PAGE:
Don’t Shoot the Messenger, Pay attention to the Message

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I well remember trips as a young child to the A&P. The smells of the small supermarket in our town intrigued me. The fresh food in bins from which my mother would carefully select her vegetables and fruits gleamed with an allure that reflected my curiosity. In addition, the workings of the body have always interested me. As a child I used to mix up the medicines in my parents’ bathroom cabinet and feed them to my teddy bears. Beginning with my childhood I have had a lifelong fascination with food in general, our needs for it, and how we nourish ourselves or don’t, depending on what we eat and how.

So many of the ads I see on TV are for medicine, both prescription and over the counter. It makes me wonder if we are all really that ill or in need of fixing? Perhaps we are, yet I wonder too whether if instead of trying to alleviate symptoms with medicine, we might do better were we to pay more attention to how and why the symptoms have arisen we might do better were we to pay more attention to how and why they have arisen. I am speaking about digestive issues in particular, though others are equally as important.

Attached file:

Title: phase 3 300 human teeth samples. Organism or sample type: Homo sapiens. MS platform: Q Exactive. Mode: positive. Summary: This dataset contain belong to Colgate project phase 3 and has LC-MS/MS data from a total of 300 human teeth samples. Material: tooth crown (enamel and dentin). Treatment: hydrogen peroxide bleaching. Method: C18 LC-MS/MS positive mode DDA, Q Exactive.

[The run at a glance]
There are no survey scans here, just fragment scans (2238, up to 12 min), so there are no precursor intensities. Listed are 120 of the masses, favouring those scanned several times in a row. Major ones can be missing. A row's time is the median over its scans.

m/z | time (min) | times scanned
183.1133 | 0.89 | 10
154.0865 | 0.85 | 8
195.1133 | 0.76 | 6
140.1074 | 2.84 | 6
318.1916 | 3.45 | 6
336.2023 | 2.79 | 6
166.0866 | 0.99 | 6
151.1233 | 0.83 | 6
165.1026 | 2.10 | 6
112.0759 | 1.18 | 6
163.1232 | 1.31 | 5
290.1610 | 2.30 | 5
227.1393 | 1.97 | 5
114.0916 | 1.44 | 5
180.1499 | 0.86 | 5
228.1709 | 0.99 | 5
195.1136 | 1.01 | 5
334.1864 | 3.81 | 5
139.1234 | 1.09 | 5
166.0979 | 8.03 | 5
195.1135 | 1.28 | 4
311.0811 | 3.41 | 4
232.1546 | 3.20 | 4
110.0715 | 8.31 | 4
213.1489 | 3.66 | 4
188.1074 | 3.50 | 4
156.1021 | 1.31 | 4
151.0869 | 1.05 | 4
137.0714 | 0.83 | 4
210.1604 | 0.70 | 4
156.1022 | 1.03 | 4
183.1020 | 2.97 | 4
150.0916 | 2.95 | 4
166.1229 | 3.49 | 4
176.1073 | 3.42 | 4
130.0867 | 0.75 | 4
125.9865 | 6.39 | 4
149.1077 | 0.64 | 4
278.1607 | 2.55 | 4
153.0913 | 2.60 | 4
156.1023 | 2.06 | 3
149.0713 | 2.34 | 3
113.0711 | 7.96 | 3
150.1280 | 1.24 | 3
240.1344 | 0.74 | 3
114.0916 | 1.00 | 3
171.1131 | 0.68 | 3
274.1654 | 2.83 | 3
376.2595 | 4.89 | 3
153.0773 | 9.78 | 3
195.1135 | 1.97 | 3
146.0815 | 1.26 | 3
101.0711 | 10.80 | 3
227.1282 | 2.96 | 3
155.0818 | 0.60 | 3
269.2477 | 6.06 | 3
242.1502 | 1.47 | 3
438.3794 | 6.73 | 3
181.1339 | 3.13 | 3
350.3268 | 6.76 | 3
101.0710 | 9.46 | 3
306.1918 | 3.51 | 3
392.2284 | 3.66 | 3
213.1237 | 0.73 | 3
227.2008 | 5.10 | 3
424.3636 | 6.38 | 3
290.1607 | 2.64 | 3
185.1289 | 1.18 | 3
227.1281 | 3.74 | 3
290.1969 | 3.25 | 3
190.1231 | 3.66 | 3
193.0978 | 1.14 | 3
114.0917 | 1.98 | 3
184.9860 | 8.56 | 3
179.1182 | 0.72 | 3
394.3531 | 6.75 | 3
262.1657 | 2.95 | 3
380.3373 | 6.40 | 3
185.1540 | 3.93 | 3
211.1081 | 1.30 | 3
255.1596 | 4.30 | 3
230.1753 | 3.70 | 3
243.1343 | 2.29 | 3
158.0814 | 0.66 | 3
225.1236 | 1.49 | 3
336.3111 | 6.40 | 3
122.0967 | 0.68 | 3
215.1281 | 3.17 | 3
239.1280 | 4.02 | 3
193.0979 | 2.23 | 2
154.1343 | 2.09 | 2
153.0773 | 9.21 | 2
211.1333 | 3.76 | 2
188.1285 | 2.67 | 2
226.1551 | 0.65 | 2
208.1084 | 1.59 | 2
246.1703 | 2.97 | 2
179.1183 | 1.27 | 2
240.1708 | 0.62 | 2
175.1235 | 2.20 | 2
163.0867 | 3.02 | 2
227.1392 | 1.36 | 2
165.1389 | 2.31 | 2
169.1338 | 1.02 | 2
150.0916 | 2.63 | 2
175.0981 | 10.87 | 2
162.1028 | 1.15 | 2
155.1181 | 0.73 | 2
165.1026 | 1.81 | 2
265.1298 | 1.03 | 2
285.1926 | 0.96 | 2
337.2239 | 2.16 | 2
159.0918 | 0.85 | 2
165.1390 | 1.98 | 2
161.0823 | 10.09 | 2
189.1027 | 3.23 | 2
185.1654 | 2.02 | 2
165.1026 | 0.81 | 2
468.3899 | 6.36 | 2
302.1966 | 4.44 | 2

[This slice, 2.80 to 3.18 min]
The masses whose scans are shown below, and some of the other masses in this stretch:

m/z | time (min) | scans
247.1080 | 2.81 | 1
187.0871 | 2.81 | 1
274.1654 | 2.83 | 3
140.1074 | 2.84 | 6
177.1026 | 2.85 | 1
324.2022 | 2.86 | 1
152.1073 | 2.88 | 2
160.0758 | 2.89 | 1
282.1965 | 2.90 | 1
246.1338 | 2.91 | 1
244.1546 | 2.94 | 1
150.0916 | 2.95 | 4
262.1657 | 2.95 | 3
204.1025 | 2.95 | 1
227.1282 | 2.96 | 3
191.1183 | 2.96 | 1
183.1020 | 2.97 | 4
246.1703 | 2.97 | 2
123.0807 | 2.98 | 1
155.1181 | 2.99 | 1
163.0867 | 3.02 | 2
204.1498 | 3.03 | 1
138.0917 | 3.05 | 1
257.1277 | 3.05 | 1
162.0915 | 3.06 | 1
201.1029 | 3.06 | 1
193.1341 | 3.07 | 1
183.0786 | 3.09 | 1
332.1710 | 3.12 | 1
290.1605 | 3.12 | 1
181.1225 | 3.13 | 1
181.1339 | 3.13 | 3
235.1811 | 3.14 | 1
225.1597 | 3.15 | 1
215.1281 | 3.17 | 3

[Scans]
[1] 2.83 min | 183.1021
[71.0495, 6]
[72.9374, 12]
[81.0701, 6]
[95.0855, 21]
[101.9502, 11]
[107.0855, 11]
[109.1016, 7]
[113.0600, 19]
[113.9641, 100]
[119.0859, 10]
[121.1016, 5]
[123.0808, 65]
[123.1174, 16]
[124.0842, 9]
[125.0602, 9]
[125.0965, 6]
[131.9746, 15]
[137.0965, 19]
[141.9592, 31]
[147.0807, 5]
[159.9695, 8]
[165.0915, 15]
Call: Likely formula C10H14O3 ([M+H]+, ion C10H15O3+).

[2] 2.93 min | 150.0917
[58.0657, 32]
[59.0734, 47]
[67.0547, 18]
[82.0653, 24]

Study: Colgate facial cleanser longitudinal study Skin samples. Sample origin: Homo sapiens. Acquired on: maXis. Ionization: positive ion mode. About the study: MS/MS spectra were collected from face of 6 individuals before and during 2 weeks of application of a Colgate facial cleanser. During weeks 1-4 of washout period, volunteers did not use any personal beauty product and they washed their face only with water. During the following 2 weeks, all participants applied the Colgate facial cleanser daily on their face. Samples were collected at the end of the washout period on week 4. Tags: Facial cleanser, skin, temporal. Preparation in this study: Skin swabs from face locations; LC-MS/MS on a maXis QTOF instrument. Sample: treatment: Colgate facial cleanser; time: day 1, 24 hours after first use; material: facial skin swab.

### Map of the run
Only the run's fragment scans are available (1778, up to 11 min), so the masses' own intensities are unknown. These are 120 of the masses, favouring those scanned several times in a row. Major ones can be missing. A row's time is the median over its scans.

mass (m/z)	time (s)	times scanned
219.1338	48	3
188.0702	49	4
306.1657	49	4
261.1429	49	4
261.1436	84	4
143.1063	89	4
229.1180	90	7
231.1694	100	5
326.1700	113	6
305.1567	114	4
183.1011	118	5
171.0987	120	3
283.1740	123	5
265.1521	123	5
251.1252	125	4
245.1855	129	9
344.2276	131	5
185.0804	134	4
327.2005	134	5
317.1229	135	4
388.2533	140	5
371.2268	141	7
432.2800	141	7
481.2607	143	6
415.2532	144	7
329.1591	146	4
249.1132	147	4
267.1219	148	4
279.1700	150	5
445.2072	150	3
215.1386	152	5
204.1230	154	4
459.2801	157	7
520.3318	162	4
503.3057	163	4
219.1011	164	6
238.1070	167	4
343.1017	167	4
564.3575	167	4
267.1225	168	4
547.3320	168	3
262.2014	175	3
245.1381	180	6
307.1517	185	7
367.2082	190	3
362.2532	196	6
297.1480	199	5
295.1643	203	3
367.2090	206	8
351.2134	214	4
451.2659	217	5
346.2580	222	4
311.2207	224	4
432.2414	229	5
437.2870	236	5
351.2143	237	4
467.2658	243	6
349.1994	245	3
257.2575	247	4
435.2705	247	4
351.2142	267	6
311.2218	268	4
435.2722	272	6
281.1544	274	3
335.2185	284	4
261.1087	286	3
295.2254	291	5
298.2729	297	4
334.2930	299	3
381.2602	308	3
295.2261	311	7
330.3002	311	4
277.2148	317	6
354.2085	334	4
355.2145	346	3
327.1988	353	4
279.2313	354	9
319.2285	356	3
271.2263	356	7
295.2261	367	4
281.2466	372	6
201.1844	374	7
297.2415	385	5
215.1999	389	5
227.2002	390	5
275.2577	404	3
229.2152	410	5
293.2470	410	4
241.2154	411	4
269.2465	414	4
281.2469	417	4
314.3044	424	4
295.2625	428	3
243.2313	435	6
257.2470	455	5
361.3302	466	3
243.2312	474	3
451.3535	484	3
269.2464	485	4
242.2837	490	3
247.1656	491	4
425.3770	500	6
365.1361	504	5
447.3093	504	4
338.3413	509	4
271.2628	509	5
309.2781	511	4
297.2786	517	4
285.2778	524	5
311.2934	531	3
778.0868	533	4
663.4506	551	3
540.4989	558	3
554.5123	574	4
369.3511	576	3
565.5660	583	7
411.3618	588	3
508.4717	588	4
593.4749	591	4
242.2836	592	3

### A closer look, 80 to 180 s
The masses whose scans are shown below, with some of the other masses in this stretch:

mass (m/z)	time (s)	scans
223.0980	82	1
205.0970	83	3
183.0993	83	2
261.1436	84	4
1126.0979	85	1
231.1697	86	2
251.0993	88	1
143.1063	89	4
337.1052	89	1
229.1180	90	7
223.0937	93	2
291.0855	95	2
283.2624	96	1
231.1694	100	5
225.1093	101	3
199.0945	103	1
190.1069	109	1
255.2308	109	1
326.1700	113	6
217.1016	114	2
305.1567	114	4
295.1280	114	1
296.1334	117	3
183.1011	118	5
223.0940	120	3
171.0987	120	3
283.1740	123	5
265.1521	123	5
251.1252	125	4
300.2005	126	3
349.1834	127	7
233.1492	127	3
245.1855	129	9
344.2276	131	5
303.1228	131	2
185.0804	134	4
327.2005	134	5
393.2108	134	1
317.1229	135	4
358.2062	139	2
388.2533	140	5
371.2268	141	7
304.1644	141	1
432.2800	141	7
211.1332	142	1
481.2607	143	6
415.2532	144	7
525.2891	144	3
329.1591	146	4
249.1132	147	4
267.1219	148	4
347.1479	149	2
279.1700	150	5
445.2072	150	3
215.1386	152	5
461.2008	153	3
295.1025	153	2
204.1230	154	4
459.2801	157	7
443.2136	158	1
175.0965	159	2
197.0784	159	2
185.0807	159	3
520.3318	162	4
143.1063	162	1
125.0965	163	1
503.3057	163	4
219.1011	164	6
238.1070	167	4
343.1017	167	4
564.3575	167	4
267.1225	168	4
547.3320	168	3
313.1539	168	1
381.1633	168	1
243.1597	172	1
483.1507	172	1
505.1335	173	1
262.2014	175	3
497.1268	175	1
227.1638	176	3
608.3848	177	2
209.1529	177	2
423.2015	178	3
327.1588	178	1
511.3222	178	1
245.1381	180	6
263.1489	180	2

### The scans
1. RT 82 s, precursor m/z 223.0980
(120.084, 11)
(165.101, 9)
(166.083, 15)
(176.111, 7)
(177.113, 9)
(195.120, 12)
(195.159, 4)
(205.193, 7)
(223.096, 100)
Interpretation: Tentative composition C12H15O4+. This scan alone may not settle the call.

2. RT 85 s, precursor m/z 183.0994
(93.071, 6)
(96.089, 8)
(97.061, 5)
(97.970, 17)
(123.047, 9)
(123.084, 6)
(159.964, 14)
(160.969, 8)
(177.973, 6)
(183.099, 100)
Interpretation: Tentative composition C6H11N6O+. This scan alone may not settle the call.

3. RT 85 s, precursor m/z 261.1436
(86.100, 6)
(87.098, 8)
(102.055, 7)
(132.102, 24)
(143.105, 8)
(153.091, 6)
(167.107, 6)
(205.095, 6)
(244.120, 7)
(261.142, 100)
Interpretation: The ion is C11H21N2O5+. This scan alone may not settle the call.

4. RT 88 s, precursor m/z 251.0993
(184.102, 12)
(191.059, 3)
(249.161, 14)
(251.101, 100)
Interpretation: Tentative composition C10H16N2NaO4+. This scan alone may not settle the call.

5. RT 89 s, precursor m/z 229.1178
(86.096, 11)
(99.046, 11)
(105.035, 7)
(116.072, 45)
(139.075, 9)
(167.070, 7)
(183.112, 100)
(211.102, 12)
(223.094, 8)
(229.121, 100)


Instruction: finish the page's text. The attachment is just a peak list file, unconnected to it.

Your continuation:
Of course there are serious illnesses that require intervention and the use of various prescribed medicines. However there are other conditions that will respond well to changes in lifestyle and most especially to changes in dietary habits. I well remember how when I was only in my forties, someone a decade older told me how important it had been for her to reduce food intake as she aged. She told me she got by on two meals a day. Different people will do better with different plans, however reducing intake is key to helping us be healthier.

The symptoms of the acid reflux so many experience are often a result of overeating, eating foods we do not digest well, or eating poor food combinations. As we age, the production of our digestive enzymes diminishes. Many comfort foods we once enjoyed become at best indigestible or at worst dangerous to our health. Yet many of us continue to eat as though we were in our twenties and still growing. While trends in eating come and go, for instance (carbohydrates good, fats bad now reversed), one truth remains: what and how we eat are irrevocably connected to our physical, mental and emotional health and well-being, not to mention our weight.

What can we do? Chewing is vital. Busy with our lives and impatient of meals perceived as mere interruptions in our busy lives, many of us swallow food half chewed, washing it down with liquid. This does not allow for the incorporation of digestive enzymes, not to mention roiling the stomach with acid from feelings of haste. Instead we could slow down and taste the food as we chew. TV ads counsel taking this or that medicine. By so doing we are effectively killing the messenger: the symptoms that tell us we are doing something harmful to ourselves. When we pay attention to the message we can learn how better to treat our bodies and prolong our good health.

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